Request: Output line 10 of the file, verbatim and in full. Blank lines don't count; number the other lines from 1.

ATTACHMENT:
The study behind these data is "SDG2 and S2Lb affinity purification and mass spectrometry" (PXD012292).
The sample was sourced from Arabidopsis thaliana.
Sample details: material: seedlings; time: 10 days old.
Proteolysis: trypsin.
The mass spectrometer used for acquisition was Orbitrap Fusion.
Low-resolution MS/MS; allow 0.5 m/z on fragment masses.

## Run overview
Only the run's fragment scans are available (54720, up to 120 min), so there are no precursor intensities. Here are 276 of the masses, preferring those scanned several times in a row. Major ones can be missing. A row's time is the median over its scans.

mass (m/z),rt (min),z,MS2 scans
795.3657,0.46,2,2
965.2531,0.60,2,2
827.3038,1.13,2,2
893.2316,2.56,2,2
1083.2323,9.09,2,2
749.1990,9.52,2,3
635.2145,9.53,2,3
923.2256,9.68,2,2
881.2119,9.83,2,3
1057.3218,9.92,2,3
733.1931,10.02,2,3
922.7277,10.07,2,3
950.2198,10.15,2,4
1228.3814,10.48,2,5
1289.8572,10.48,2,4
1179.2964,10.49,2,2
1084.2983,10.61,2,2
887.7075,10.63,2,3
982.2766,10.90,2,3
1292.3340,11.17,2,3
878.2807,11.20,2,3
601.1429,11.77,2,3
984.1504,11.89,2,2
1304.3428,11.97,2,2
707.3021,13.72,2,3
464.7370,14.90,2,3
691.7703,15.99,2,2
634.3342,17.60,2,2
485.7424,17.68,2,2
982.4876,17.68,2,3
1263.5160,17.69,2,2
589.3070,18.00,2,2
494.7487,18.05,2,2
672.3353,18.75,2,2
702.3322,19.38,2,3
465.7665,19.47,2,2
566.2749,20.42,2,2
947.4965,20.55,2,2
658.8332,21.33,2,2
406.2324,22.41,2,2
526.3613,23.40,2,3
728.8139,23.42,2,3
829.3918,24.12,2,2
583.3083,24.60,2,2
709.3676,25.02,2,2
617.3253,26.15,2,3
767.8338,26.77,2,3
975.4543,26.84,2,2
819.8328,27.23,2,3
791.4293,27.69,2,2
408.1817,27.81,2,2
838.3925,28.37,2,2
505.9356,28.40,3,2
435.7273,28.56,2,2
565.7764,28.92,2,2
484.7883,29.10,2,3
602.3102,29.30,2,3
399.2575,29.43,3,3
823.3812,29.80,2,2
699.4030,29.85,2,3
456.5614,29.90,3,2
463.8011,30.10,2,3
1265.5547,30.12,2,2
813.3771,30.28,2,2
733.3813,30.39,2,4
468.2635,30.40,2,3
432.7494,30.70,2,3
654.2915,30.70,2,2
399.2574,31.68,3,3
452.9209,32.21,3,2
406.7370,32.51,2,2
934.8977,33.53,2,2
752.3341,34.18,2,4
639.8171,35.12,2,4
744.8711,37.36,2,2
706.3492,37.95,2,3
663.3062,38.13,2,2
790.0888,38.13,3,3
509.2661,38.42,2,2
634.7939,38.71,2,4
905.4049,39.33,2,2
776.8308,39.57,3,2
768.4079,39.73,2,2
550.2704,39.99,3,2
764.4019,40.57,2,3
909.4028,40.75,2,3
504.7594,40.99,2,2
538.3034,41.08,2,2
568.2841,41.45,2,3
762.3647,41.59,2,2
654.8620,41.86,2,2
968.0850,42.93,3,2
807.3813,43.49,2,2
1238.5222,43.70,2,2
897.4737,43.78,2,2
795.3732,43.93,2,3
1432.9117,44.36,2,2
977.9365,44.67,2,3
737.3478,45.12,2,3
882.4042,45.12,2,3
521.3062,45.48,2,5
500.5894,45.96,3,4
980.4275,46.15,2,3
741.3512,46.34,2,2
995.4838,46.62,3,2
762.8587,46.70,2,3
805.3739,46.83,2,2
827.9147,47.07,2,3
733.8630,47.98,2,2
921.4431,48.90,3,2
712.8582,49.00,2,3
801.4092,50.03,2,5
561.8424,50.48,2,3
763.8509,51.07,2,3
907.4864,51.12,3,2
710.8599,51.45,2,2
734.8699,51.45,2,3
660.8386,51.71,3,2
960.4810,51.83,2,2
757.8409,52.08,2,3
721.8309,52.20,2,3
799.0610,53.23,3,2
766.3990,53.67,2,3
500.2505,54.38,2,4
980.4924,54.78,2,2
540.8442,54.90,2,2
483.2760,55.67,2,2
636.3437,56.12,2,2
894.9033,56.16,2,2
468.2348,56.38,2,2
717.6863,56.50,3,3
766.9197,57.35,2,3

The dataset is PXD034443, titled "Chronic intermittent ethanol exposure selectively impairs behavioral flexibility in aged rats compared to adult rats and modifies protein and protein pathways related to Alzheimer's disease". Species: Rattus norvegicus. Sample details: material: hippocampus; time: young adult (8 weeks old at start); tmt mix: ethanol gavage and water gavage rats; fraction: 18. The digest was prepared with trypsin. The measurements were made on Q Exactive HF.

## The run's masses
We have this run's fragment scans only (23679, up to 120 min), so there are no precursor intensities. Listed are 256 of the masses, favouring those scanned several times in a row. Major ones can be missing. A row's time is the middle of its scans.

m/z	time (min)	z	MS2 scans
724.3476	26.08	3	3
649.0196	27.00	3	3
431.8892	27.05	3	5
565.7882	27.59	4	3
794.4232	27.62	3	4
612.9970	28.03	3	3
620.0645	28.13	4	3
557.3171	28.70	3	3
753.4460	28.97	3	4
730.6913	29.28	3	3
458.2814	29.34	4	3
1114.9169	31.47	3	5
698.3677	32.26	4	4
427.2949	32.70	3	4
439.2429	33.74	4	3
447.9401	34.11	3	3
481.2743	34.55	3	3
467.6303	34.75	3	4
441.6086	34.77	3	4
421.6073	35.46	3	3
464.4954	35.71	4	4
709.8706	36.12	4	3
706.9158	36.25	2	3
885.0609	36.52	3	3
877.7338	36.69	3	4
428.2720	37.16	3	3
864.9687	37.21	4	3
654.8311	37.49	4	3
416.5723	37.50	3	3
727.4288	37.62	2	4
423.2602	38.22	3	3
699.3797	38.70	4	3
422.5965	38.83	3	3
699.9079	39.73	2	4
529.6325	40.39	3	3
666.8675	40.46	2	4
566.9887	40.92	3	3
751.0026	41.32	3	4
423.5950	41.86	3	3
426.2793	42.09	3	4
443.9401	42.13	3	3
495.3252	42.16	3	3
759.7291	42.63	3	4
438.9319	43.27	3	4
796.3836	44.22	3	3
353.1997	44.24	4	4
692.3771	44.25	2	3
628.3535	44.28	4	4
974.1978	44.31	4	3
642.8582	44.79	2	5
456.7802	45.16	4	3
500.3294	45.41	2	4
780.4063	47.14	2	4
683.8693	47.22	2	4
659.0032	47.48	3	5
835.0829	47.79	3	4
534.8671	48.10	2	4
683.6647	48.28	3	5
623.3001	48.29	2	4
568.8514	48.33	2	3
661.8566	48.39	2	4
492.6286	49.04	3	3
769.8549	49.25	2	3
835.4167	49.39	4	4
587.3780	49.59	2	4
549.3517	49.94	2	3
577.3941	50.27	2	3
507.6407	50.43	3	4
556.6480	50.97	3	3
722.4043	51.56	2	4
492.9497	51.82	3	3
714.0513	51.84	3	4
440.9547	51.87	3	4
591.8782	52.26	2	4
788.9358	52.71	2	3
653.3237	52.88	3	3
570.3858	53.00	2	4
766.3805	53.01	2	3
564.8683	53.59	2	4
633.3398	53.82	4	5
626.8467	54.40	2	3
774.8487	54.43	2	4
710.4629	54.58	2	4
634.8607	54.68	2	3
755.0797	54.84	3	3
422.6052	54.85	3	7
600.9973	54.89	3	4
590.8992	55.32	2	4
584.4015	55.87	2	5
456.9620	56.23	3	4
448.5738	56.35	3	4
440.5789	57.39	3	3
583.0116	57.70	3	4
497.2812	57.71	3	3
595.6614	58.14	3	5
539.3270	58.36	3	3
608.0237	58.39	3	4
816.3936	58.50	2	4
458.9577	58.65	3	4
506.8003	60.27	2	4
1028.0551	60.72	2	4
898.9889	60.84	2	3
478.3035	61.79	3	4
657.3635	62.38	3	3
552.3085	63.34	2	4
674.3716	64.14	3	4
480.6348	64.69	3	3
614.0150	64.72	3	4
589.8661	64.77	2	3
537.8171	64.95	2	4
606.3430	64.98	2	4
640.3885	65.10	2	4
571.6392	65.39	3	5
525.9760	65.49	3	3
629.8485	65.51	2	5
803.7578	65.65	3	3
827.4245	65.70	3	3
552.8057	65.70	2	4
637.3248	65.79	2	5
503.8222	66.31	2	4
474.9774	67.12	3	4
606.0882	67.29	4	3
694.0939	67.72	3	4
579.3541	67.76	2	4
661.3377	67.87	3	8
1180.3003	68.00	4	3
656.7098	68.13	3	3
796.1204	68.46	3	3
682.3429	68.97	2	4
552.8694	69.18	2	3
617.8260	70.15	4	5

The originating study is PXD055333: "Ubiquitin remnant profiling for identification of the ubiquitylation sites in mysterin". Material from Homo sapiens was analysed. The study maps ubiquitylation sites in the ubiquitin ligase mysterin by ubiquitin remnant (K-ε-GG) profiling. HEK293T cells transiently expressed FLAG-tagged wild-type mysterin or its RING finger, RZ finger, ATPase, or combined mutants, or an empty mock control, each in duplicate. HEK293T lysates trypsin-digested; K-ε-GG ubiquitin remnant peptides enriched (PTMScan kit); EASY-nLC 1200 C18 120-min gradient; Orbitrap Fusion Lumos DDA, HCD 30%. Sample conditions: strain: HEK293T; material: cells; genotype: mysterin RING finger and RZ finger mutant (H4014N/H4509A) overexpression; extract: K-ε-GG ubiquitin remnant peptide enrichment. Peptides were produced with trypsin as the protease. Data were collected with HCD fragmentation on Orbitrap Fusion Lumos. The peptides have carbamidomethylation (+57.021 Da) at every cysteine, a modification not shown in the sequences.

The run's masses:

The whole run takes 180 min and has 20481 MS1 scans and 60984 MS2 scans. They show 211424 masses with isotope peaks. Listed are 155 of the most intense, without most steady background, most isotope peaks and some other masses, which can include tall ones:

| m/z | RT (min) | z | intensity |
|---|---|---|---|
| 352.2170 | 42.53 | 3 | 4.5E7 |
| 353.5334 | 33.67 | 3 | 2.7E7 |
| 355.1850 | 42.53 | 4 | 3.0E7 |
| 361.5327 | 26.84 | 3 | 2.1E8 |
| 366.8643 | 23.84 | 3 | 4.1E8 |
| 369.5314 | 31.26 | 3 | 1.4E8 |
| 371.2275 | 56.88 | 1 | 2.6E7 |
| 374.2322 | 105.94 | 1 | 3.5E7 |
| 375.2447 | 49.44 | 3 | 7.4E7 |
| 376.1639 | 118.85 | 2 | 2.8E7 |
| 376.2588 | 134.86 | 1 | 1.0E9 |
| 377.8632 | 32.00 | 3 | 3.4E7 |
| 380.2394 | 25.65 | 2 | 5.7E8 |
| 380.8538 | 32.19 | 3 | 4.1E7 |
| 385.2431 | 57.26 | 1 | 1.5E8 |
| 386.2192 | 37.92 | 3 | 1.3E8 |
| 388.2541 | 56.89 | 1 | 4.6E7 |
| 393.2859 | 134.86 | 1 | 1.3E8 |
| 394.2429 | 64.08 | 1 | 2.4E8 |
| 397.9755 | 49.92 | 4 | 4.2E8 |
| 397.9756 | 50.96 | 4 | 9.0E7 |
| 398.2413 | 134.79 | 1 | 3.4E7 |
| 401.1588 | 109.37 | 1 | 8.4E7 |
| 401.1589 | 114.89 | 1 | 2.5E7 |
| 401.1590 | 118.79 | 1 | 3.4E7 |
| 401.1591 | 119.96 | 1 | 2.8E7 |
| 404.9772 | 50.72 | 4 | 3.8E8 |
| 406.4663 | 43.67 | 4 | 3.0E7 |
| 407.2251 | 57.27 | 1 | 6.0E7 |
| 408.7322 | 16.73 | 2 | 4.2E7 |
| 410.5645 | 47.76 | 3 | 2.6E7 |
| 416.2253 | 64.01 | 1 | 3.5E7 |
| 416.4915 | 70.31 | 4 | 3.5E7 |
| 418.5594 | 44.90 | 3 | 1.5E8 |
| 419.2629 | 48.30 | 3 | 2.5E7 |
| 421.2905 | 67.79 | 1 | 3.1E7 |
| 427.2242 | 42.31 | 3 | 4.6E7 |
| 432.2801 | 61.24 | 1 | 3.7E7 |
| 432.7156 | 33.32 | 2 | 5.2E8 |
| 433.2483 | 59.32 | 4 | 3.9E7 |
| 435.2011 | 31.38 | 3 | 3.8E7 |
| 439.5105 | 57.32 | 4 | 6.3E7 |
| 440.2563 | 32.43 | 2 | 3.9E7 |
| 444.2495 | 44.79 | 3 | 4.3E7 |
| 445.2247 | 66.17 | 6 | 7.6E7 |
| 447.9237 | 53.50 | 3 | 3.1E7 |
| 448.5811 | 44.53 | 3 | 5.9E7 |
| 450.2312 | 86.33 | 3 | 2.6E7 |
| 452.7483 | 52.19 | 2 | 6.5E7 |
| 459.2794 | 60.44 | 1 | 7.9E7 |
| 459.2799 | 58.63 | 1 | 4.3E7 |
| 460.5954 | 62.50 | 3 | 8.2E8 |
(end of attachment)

795.3657,0.46,2,2